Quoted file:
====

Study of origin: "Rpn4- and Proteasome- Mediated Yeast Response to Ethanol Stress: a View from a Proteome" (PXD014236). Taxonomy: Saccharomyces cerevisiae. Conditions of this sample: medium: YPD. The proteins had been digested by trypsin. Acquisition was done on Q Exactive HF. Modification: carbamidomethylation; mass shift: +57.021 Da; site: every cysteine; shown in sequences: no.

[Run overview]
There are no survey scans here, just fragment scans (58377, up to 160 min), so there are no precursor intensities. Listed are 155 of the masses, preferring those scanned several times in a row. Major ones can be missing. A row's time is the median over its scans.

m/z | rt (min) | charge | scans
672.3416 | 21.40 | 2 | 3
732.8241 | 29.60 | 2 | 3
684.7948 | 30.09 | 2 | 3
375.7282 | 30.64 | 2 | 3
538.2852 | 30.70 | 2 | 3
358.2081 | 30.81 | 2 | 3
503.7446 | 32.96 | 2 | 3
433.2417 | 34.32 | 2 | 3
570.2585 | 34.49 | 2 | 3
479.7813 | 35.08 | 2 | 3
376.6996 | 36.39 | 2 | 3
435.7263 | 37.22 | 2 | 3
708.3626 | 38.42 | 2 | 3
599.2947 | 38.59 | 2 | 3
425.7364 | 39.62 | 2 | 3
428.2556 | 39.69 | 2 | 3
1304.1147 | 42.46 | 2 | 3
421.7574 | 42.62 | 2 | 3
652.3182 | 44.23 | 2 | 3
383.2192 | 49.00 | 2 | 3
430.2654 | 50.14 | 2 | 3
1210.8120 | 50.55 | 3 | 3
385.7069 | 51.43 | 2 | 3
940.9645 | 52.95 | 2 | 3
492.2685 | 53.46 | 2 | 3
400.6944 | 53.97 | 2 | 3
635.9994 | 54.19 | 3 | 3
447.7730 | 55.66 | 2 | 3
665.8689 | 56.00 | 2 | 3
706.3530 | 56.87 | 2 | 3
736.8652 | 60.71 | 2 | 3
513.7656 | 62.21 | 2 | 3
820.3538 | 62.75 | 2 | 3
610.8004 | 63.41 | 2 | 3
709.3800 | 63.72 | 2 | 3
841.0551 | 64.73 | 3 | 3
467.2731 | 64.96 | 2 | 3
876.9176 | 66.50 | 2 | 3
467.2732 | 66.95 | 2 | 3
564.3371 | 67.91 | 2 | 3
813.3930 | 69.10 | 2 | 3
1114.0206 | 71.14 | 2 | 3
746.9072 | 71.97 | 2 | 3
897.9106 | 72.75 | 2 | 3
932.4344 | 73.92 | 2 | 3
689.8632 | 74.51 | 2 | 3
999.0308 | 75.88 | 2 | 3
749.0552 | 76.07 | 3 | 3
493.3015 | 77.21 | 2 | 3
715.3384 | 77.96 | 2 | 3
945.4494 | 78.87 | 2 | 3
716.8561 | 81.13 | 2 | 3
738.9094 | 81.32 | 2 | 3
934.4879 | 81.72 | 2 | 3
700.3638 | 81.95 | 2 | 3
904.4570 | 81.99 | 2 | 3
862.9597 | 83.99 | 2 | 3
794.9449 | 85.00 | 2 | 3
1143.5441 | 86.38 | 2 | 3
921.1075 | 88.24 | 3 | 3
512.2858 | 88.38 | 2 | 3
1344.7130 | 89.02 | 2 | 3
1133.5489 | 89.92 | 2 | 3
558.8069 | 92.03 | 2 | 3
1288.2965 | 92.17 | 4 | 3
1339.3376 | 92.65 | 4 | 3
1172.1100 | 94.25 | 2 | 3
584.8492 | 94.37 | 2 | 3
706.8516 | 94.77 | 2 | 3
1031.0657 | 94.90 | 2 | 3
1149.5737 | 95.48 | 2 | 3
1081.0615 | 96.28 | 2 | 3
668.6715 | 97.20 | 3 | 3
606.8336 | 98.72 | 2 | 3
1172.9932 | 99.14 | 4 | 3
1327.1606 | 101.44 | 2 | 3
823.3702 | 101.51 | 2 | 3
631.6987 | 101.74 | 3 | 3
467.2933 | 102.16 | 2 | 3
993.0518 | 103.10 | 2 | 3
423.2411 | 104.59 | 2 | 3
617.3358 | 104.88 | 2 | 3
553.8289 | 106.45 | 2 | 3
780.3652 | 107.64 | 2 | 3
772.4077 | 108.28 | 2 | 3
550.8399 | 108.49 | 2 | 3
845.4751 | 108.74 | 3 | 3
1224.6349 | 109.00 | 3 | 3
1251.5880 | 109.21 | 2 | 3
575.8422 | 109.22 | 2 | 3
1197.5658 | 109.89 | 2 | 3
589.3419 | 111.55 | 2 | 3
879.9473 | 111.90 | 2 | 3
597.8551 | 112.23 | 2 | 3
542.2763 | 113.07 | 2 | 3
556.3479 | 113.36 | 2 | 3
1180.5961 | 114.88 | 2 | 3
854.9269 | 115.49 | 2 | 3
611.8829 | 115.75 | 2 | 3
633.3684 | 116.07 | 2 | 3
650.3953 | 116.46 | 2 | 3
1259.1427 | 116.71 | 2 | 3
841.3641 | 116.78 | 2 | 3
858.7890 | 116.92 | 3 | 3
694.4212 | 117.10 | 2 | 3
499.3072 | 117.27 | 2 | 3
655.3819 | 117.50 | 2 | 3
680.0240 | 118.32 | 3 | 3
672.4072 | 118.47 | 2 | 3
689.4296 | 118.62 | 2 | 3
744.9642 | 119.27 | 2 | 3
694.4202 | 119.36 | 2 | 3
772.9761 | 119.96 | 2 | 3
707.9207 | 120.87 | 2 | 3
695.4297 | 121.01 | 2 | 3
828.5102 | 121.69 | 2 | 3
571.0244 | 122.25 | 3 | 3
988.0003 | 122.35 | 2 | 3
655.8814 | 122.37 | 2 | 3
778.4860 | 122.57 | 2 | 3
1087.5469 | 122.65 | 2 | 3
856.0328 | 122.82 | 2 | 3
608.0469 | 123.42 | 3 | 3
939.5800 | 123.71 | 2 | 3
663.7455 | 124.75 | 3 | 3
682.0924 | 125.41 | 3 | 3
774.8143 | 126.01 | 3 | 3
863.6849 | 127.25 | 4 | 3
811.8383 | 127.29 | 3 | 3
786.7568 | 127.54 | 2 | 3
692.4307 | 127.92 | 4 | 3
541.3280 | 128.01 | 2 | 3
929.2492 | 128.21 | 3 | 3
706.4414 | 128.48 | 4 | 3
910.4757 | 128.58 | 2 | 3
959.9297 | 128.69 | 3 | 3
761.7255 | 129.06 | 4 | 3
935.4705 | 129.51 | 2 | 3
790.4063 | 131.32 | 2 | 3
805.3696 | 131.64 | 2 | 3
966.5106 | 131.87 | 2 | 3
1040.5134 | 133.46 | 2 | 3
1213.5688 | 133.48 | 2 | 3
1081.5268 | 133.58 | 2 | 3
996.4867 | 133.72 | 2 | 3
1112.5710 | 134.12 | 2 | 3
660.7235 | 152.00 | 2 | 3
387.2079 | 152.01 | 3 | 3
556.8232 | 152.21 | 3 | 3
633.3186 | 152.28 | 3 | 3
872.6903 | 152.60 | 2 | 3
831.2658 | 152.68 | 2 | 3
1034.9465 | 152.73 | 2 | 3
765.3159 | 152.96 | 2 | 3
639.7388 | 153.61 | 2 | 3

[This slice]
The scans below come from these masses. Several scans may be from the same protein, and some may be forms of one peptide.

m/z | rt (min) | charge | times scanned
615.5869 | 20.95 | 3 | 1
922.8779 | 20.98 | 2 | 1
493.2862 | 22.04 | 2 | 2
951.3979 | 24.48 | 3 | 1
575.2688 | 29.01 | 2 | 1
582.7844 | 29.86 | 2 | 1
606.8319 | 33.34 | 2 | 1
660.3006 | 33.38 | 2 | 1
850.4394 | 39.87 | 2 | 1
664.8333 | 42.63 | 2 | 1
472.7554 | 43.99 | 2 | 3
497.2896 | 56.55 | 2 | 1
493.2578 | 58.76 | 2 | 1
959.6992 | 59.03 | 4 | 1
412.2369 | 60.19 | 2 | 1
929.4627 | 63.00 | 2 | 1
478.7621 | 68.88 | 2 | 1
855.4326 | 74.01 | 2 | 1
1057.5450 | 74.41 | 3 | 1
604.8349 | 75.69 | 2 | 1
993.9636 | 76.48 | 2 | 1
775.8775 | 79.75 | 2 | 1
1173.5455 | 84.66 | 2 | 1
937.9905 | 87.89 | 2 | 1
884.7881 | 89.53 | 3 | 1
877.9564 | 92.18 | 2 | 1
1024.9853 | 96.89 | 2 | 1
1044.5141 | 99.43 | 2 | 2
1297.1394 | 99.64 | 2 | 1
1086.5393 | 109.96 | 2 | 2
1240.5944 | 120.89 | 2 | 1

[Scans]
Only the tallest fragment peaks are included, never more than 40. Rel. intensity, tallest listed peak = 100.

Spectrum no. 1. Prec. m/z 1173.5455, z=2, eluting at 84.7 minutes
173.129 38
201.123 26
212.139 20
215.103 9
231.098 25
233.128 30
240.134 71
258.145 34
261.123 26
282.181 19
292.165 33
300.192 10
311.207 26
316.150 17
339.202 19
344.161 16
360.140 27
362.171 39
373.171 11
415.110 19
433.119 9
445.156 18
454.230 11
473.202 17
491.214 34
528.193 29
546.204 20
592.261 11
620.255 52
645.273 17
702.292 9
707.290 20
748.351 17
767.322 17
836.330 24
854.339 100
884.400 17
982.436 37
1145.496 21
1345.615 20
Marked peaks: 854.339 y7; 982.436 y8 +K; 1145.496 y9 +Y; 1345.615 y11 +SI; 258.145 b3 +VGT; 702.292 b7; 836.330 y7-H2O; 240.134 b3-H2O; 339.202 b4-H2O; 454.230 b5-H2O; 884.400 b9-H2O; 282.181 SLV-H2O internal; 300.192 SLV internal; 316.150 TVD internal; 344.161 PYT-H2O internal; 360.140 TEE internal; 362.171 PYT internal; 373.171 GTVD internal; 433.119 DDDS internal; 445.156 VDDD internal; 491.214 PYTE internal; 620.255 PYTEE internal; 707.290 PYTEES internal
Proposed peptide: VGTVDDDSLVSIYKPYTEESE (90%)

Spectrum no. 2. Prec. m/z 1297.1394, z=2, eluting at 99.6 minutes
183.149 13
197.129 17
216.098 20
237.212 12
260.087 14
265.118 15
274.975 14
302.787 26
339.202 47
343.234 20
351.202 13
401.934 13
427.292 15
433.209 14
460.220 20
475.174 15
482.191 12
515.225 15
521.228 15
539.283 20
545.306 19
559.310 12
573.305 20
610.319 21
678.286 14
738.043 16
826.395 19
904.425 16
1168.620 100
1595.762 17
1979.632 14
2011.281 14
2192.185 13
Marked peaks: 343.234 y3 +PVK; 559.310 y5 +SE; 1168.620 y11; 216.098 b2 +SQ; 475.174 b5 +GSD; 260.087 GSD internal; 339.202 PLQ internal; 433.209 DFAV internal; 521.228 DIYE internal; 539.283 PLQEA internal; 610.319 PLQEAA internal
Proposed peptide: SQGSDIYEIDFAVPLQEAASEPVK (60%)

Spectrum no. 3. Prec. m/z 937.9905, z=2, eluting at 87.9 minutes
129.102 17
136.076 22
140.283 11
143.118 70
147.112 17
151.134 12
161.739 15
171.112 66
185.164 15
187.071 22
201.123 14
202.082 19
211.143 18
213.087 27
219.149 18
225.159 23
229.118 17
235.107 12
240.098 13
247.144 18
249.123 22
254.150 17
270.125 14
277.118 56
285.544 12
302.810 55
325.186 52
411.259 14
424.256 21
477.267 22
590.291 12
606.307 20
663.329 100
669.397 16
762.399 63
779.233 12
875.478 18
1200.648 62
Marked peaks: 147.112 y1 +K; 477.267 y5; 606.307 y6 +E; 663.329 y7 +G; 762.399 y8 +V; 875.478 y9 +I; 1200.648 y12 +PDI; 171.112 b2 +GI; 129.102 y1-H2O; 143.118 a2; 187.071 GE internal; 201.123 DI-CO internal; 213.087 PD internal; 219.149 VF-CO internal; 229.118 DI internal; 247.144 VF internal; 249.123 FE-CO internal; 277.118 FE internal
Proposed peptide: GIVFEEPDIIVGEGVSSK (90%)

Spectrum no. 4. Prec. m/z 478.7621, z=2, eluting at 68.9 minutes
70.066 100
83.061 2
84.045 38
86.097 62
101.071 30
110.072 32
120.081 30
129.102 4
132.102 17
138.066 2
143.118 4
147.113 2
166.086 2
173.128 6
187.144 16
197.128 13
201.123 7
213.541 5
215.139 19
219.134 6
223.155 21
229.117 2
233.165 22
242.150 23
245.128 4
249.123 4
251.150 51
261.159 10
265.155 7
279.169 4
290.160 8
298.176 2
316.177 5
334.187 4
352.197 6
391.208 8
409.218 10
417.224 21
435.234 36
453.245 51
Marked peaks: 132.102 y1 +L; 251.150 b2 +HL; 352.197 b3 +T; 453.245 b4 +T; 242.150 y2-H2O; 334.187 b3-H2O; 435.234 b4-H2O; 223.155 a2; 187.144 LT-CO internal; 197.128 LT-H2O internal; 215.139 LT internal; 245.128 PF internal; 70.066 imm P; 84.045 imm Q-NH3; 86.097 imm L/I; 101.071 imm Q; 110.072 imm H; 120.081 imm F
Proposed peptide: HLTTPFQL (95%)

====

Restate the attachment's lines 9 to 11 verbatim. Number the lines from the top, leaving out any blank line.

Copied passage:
538.2852 | 30.70 | 2 | 3
358.2081 | 30.81 | 2 | 3
503.7446 | 32.96 | 2 | 3